The election fraud could have been subtle – it was done blatantly, done “in-your-face”, on purpose.

    Ditto the media coverage – the media coverage (including by the Wall Street Journal) was designed to provoke – it was done to create a violent response, as an excuse for a “Crack Down”.

    So far people are just praying (there is no justice in this world – let us hope there is justice in the next world) a lot – how long they will keep their tempers, I do not know.

  • Lee Moore

    The trial about the election is to be in DC. The prosecution need do no more than turn up.

  • Bruce

    @Paul M:

    Finally, someone else can see what has been obvious for several years.

    Do not forget the “wind-up-toys” who are carefully primed to be part of the electoral fraud and / or “random” violent atrocities.

    “Provocation” is exactly the term for all of this, as is the motive you have outlined.

    DO NOT TAKE THE BAIT! Lay some of your own, instead.

  • Paul Marks

    Bruce – correct.

    Just recently a man in Utah said something dumb on-line (because he had been provoked for years) – and the FBI came and killed him in his home, and they will say it is legit as the man “threatened the President”.

    That is what they want – an excuse to kill dissenters, do-not-give-them-the-excuse.

    And if someone suggests illegal acts – they are indeed working for the government, it does not matter if you have known them for years, they are working for the government. Anyone can be blackmailed – for example by threats to put their children in prison (where they will be raped and abused), the Federal “Justice” system is a Conviction Machine, they can put anyone in prison (for some “process crime” or whatever).

    “Unless you want your son sent to prison, where he will not survive, you now work for us – and we want you to suggest to your fellow dissenters that they carry out the following illegal acts…..”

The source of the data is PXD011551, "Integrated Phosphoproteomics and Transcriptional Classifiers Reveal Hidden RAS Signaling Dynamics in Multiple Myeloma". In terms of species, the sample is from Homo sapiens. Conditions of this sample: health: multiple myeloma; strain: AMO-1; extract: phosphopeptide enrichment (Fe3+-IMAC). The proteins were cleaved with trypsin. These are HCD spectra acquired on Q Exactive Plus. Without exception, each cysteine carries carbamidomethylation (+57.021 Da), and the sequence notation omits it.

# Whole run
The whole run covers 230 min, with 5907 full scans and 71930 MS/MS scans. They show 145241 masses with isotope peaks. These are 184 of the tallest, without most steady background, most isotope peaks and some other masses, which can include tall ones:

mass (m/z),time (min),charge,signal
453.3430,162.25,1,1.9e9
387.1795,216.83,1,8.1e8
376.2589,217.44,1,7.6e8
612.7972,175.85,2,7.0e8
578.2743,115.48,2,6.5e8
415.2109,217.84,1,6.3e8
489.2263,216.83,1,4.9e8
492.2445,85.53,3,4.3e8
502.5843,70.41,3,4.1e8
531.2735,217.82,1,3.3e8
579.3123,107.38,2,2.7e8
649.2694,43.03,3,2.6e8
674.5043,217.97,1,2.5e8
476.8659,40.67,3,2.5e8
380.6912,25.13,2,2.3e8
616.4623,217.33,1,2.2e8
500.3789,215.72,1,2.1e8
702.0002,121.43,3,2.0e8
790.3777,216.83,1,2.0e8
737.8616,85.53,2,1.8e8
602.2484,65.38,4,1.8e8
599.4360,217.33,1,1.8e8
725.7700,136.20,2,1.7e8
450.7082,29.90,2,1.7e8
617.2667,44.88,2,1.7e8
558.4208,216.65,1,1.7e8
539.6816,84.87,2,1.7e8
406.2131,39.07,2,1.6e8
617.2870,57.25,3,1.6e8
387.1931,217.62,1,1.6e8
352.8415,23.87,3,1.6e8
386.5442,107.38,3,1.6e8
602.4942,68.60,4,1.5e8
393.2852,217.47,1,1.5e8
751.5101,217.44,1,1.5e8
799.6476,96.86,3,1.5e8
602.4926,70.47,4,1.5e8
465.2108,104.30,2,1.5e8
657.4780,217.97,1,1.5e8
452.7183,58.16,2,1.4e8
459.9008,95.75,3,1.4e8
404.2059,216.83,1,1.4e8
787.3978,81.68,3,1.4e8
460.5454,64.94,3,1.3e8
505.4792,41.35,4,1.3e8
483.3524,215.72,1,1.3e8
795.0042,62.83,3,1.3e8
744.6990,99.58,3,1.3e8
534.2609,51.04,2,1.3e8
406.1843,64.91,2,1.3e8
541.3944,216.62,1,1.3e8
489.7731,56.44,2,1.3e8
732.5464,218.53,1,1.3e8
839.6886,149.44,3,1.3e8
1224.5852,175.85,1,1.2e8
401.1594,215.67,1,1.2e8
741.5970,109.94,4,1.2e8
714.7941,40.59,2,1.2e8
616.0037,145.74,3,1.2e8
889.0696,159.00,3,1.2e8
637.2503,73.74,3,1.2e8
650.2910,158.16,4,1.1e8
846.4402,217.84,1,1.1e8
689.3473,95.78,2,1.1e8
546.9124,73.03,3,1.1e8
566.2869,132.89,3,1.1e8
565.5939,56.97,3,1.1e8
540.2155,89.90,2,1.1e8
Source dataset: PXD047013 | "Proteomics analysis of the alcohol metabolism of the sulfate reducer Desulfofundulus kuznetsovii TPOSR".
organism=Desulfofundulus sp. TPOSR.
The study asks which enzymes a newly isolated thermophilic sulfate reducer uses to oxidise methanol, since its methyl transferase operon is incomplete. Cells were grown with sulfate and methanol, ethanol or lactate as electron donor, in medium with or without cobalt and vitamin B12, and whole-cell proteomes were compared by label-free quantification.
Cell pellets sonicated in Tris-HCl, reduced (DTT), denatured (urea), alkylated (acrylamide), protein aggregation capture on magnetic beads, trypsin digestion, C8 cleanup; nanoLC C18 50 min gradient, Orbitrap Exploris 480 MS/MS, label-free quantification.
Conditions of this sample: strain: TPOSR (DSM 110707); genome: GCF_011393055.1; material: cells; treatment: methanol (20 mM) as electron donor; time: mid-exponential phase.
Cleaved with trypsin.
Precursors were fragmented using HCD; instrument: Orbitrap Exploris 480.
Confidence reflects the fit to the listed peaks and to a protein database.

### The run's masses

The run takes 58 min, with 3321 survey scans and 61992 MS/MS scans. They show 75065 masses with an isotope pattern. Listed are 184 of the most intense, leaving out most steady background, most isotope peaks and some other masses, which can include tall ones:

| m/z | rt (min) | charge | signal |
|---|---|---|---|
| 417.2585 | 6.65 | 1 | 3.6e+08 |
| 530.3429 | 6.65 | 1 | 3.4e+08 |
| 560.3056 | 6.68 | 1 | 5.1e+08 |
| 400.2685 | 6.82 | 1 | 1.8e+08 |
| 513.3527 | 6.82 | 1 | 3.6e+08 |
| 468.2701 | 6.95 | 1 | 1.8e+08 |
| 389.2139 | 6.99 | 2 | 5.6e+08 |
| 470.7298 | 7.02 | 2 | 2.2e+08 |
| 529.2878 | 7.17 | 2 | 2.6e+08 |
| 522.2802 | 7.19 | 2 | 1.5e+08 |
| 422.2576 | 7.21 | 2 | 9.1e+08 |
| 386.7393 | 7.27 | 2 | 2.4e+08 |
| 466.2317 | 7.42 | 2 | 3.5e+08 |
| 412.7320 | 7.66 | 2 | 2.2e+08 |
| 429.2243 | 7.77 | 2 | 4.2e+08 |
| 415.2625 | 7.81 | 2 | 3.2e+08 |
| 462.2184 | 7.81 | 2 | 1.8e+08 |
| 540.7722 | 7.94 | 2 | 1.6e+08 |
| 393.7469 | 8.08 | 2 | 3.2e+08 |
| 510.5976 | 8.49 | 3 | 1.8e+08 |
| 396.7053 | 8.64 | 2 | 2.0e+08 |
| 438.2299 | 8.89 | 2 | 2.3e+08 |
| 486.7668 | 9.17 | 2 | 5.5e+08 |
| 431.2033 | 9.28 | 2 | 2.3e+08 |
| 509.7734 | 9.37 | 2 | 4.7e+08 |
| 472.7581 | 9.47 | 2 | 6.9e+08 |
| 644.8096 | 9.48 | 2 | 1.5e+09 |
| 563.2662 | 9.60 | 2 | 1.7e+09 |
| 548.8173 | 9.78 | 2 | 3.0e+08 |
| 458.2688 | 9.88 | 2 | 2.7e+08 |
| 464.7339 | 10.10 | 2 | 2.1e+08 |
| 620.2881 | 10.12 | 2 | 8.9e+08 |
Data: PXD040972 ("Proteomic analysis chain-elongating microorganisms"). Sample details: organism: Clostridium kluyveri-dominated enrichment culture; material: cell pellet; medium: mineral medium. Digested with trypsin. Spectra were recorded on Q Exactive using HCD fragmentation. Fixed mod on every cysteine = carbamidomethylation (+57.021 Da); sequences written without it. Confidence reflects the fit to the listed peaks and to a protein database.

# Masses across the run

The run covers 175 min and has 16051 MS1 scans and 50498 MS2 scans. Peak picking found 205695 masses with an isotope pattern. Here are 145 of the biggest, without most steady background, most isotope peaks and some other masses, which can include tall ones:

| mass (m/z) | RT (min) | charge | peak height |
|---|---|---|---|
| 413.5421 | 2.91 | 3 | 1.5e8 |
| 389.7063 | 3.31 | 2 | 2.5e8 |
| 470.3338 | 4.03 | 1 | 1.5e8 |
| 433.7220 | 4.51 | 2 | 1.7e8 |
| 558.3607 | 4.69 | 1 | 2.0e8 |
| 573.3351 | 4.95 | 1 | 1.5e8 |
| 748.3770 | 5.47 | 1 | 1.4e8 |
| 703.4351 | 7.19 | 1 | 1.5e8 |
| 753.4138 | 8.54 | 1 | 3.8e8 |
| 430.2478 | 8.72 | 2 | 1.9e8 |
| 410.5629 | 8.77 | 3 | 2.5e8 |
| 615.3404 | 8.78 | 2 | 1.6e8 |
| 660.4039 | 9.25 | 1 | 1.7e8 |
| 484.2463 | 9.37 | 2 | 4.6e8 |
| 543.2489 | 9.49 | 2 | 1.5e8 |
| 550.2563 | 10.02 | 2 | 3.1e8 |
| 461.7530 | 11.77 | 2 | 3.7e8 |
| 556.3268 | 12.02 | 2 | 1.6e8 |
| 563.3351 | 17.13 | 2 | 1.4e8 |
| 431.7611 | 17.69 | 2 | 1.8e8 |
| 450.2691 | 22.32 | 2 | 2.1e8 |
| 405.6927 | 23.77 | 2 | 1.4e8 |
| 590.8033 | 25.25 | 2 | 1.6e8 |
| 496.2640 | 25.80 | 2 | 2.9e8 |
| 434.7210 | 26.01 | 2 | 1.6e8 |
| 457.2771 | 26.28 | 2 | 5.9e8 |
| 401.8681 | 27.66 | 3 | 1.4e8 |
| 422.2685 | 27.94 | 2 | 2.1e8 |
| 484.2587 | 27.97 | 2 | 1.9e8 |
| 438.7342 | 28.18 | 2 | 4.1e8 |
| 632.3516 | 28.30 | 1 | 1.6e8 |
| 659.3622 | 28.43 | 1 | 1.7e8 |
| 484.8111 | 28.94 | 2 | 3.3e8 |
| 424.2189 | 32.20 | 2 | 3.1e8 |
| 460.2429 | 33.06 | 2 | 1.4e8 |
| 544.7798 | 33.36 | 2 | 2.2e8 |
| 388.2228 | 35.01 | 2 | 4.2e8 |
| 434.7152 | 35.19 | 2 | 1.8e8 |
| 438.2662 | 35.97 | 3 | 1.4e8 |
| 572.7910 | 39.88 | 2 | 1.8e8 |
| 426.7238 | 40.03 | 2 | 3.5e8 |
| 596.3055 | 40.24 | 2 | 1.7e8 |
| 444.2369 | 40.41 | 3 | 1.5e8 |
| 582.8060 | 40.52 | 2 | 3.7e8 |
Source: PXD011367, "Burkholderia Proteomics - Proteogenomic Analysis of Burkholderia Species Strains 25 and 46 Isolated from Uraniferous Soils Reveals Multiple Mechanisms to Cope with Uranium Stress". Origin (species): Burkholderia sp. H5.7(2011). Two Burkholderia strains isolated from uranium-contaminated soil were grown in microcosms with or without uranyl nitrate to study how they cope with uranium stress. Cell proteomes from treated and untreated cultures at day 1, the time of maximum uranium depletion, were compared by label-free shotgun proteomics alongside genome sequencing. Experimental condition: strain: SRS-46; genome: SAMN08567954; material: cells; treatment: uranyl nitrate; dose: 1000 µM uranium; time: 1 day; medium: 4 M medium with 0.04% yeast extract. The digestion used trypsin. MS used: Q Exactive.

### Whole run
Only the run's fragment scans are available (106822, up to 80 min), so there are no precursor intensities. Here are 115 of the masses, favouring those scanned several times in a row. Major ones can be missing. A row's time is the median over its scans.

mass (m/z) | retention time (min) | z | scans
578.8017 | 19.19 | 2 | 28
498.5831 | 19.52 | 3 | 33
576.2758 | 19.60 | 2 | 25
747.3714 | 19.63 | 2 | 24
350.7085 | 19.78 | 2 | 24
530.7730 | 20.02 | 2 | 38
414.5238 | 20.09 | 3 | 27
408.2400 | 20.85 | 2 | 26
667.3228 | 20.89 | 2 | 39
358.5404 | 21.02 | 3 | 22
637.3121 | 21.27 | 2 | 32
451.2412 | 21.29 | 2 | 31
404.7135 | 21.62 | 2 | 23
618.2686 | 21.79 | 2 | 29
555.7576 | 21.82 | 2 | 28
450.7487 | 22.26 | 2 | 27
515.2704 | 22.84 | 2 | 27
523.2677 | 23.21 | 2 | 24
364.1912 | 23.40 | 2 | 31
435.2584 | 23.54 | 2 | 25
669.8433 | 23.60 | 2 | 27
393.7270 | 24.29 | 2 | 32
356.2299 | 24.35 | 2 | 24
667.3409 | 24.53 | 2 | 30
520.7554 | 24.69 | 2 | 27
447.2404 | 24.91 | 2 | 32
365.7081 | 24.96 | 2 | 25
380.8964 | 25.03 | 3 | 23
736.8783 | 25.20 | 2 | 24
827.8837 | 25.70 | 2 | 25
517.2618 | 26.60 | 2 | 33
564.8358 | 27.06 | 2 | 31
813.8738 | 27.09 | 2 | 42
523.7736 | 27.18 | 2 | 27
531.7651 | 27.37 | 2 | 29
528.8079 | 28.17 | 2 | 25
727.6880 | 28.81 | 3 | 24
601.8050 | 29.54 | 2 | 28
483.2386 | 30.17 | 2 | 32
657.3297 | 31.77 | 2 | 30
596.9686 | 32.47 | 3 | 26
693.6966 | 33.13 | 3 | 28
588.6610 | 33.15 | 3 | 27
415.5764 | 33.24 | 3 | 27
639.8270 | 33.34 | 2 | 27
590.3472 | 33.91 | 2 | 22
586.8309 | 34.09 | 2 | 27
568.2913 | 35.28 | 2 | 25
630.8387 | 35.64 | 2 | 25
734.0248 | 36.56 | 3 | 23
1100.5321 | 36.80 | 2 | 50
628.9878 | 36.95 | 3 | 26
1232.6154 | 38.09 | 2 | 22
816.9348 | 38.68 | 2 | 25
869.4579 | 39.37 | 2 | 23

It is an old trick – but it works.

    The “Administrative State” (so beloved by the despicable Economist magazine and-so-on) should not be “fought” it should be defunded – as should the Federal “Justice” system, the Federal Government is not meant to have the “Police Power” – outside Washington D.C. and military bases.

    Do whatever it takes to gain Congress and the Presidency – and cut-off-the-money.

  • Steven R

    Like the Republicans do anything at all to defund or revamp the bureaucratic state at anytime they have ever had control. And while Trump was hampered by the swamp creatures as much as they possibly could, it wasn’t like he used his EO pen to do much or even just not replace people or direct them to do much t dismantle agencies and publicly fire them when they didn’t do what they were ordered to do. For all his bluster, Trump didn’t do much on that front.

    The GOP loves big government and only says they don’t so the rubes back home keep sending them campaign contributions.

  • bobby b

    “Like the Republicans do anything at all to defund or revamp the bureaucratic state at anytime they have ever had control.”

    The inherent contradiction in empowering libertarian-thinkers into government is always there. Government rules because it wields power. It wields that power through the making of rules, through the establishment of like-thinkers into positions within, through growing its influence over society.

    But if your ultimate goal is to reduce that governmental power and influence, and you act accordingly in your operation of government, you must by definition walk away from power and influence, which naturally leaves it open and available to the large-government forces.

    A conservative – libertarian – government will always face this contradiction. It can do nothing, and wither away, and remain true to its basic principles while allowing the large-government people to take over, or it can grow in power and impose its own principles – which is a violation of those principles at root.

    What we really desire is an empowered non-governmental sector. Sending cons and libs into government – to run government – ultimately will not accomplish this. But since government makes the rules and counts the votes, we have to engage in this farce.